When I was growing up in the vibrant town of Kagio in Kirinyaga, a civil servant who had just been retrenched during the IMF-driven cutbacks in the 90s landed in the town with a spring in his bounce and money in the bank.
Since he worked in the Transport department, he got this bright idea to buy lorries and start a transport business. It collapsed within months.
“Running a business is like hunting for a rabbit in the wild. Running a government is like slaughtering a rabbit that has been caught,” he nowadays tells villagers when asked why his businesses collapsed.
My neighbour is in the same predicament afflicting the government today. By going into business, it wants to perform tasks just because it sounds good even when it lacks the capacity or efficiency to do them.
The latest is the decision to go into housing through the creation of the Kenya Mortgage Refinance Company that is supposed to lend out cheap money to buy houses, and the establishment of a Stawi Fund for small businesses.
Most of the cash to put up the houses will come from a deduction of 1.5 per cent of our money.
As the tussle over the deductions continues in court, taxpayers are awaiting a ruling on whether the government will deduct their money the same way a sober man arrested in a bar sits in a police lorry knowing no matter what happens, his time and money or both, will be wasted.
The government should quit not just this housing business, but all other businesses, and leave it to the private sector.
The government should not be in the business of being in business. By its very nature, a government is not structured to run a business.
A business needs innovativeness, customer-focused products, competent managers and a compelling vision, which are mostly in short supply in government institutions.
The first reason the government should not be in business is the people it hires and the weak systems in place in government.
In a business, owners pick the most competent managers and give them clear job descriptions to deliver value to shareholders and employees.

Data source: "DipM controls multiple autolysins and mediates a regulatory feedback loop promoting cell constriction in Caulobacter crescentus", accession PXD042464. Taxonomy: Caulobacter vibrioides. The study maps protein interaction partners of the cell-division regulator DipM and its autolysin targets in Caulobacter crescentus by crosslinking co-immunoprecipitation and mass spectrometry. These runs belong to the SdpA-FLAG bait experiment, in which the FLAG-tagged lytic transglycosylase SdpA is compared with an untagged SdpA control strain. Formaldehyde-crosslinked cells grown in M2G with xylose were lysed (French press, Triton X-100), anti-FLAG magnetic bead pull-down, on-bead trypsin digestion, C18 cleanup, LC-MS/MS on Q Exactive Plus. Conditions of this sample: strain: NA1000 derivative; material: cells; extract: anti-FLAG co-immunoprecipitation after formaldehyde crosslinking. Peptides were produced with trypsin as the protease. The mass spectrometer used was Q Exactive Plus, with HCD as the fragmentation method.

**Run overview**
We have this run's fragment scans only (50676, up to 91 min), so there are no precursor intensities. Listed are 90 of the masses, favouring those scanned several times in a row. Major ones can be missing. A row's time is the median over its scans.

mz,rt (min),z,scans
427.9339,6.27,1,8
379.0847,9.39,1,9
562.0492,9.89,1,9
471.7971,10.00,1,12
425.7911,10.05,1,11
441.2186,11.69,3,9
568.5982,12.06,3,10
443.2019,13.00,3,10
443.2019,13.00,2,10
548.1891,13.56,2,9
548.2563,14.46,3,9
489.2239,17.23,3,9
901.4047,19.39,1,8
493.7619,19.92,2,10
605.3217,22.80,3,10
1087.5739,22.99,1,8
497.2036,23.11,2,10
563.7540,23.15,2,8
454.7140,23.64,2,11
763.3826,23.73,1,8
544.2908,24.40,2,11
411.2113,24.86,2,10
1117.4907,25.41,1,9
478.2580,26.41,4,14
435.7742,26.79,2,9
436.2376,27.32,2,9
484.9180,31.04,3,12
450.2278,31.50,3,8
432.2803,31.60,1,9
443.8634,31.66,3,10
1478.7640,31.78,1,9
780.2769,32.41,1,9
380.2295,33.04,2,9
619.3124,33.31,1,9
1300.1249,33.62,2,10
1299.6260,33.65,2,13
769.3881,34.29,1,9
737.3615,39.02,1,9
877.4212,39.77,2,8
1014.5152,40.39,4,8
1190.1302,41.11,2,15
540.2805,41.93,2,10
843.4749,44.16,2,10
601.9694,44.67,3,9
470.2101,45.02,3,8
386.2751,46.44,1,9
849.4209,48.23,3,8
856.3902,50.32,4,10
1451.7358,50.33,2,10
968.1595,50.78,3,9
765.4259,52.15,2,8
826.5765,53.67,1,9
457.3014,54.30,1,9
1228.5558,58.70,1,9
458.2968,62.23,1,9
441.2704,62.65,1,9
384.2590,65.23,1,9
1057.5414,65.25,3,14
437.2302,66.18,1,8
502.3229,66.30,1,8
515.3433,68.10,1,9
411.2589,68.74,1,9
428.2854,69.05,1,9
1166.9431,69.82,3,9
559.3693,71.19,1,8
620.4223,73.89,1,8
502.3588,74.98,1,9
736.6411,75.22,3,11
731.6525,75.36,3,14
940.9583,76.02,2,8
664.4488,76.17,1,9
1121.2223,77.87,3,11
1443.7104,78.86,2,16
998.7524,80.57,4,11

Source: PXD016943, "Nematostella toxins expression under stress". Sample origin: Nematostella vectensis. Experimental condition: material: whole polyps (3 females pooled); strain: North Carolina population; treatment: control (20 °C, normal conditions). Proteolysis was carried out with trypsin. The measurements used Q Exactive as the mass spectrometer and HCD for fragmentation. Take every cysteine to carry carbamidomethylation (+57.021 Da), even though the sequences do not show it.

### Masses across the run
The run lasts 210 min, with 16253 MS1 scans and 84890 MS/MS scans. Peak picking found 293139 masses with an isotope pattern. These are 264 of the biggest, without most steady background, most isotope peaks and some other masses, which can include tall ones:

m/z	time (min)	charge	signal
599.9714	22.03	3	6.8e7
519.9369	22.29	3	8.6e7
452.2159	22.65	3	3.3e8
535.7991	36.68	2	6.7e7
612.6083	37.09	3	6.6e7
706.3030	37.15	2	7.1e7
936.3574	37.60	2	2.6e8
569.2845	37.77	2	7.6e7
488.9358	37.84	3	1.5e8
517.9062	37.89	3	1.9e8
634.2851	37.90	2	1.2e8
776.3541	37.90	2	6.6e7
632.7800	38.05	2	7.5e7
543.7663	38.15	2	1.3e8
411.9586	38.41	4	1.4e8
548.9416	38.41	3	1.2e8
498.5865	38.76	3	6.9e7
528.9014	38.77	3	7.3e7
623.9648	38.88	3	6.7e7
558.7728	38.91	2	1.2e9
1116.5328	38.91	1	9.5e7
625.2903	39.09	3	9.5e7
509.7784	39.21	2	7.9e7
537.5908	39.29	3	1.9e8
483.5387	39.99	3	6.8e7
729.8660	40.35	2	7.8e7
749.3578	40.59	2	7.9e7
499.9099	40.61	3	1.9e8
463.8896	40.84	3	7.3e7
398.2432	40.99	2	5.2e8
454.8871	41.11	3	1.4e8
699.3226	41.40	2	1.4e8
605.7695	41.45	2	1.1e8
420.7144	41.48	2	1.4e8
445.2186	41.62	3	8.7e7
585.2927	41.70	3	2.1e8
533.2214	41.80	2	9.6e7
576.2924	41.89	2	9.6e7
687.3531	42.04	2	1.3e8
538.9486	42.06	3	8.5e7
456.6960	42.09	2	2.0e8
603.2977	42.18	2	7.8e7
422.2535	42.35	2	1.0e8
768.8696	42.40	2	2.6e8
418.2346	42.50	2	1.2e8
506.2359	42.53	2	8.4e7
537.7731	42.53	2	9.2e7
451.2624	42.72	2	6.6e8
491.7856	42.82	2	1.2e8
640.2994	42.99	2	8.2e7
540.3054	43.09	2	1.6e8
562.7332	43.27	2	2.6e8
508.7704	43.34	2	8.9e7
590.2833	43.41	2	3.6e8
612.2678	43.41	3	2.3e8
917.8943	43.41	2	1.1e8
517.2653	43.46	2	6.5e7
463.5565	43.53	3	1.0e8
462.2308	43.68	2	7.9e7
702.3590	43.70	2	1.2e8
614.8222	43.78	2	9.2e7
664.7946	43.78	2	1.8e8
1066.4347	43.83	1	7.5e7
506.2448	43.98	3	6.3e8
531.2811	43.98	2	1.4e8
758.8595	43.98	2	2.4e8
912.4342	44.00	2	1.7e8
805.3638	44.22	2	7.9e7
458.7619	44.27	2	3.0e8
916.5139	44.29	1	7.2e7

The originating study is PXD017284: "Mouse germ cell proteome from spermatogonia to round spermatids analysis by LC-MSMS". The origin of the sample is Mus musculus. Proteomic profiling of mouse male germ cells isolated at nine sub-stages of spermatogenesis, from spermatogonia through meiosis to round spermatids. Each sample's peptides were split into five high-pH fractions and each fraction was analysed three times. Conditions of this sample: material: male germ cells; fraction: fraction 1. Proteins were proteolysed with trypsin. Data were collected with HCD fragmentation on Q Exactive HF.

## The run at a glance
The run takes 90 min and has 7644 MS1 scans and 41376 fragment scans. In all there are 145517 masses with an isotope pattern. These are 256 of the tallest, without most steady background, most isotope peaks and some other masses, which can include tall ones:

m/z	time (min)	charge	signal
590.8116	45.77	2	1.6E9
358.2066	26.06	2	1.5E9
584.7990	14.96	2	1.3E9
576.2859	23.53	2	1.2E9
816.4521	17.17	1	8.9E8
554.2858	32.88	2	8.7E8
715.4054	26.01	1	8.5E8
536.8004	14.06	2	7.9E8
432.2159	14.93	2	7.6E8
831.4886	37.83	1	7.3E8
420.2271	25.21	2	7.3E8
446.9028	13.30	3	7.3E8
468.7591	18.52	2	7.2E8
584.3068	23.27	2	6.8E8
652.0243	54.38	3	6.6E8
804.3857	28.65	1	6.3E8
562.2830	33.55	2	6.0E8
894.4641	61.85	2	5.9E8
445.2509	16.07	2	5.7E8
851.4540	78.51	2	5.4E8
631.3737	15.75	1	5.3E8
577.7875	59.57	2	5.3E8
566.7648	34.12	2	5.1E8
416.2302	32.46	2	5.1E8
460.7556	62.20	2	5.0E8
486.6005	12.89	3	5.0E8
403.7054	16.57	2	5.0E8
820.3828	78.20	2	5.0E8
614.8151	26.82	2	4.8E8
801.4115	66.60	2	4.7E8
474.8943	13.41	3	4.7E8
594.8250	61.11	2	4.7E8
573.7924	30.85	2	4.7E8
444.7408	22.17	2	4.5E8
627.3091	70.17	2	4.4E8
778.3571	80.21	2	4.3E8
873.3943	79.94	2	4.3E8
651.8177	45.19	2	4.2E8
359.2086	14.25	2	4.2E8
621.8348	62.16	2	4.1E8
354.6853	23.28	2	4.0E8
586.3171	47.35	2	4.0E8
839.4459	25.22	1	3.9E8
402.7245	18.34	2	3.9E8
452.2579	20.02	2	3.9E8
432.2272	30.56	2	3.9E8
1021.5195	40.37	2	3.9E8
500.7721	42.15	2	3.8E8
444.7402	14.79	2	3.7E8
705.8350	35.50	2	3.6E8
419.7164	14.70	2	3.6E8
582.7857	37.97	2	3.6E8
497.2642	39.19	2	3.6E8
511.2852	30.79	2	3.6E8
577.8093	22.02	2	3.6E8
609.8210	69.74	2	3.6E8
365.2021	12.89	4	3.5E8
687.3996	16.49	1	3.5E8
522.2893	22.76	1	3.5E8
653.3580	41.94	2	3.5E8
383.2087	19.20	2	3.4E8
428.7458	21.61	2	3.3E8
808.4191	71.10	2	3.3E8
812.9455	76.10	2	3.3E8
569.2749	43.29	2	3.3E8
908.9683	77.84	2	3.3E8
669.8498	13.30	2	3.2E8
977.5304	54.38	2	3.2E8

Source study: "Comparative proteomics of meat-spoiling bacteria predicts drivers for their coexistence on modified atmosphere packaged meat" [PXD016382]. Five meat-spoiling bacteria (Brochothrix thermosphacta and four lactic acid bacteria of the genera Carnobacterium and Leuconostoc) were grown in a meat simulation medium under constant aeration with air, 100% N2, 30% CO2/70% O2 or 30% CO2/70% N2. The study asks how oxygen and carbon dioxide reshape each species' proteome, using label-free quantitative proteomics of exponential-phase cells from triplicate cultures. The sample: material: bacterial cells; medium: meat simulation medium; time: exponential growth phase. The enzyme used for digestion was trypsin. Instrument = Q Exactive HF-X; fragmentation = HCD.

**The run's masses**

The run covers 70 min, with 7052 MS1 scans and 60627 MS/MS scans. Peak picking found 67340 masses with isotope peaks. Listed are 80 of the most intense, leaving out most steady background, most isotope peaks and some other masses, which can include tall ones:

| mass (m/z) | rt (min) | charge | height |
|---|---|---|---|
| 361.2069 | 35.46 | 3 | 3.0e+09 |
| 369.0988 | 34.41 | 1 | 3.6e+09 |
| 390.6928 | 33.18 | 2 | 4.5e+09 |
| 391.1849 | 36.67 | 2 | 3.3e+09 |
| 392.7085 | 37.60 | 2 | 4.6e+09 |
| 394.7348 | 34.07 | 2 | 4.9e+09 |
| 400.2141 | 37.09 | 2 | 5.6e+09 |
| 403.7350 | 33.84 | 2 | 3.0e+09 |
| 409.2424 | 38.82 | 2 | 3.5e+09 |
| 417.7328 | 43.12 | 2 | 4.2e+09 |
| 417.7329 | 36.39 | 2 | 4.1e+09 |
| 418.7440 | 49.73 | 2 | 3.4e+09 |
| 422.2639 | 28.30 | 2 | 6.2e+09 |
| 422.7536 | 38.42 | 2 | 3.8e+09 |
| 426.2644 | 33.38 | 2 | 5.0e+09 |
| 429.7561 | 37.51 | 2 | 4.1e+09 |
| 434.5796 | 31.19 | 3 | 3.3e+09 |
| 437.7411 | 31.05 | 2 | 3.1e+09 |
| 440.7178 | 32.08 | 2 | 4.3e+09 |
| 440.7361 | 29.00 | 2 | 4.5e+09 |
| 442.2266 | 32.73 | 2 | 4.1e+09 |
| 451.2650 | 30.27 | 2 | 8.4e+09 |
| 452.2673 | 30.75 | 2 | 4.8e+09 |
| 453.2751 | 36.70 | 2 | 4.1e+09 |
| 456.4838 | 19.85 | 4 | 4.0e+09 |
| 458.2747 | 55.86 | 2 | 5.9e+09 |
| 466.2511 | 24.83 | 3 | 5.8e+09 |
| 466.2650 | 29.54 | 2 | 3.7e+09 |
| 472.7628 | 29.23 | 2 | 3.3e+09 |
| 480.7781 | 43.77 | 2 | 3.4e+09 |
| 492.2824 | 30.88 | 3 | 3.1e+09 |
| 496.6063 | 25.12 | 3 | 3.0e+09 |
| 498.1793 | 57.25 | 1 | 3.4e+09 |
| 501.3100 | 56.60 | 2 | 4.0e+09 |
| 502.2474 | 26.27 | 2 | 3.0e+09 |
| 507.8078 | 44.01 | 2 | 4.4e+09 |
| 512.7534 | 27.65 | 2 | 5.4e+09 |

Governments, on the other hand, mostly pick the politically correct and connected individuals from the Cabinet seccretary's tribe or who will serve their interests. They serve their master and not the clients, citizens or businesses.
The competent ones who make it are dragged through the mud due to opaque systems and political interference.
That is why fully State-owned enterprises operating even in industries that are prospering are still making losses.
Our majority-government-controlled banks like National Bank, Post Bank and Consolidated Bank are struggling while private ones like Equity and Barclays are flourishing.
Even in manufacturing, sugar-milling start-ups like West Kenya are thriving while government-controlled ones like Mumias, Sony and Muhoroni are on their knees.
Then there is the attitude. Employees and, sometimes, board members in government-owned institutions perceive that the organisations have no owners and can thus be run down as there will be no complainant.
Hii ni mali ya umma (This is public property) is the common mantra in government offices. No one feels responsible to grow the company and those who do are reminded that ni mali ya umma.
Have you seen how rundown government housing estates are? The houses look drab, toilets have sunk and bushes are overgrown. Because no one cares. Ni mali ya umma.
This combination of weak systems, theft and incompetence then leads to the collapse of these government-run institutions, which then ask for a bailout and our money ends up being used to bail out enterprises that should not have been started in the first place.
In budget documents presented in Parliament this month, the Treasury revealed that Sh27.2 billion worth of dormant loans will be written off, including Sh25 billion owed by Kenya Airways.
Even as the government wrote off these debts, it is still staring at more defaults totalling Sh116.8 billion lent to 29 other institutions that have stopped making repayments.
Water companies are the most notorious defaulters, owing Sh41 billion yet they make money.
Even Co-operative Bank owes the government Sh476 million despite being a top-tier lender that makes billions in profits.
Nobody wants to pay because, well, ni mali ya umma. So, why should the government keep investing our cash in money-draining schemes?
The State should remain as regulator, equaliser and provider of social services.
When it has to invest, it should remain a minority shareholder with little say in management.
Let them build transport and water infrastructure and ensure all estates are well-planned, leaving spaces for public facilities.
After they do that, let them get out of the way and let property firms put up houses and consumers decide whether to buy or not.
And instead of establishing Stawi, the government should stop borrowing domestically so that SMEs can easily access funds.
The writer is the Assistant Editor, Sunday Nation; [email protected]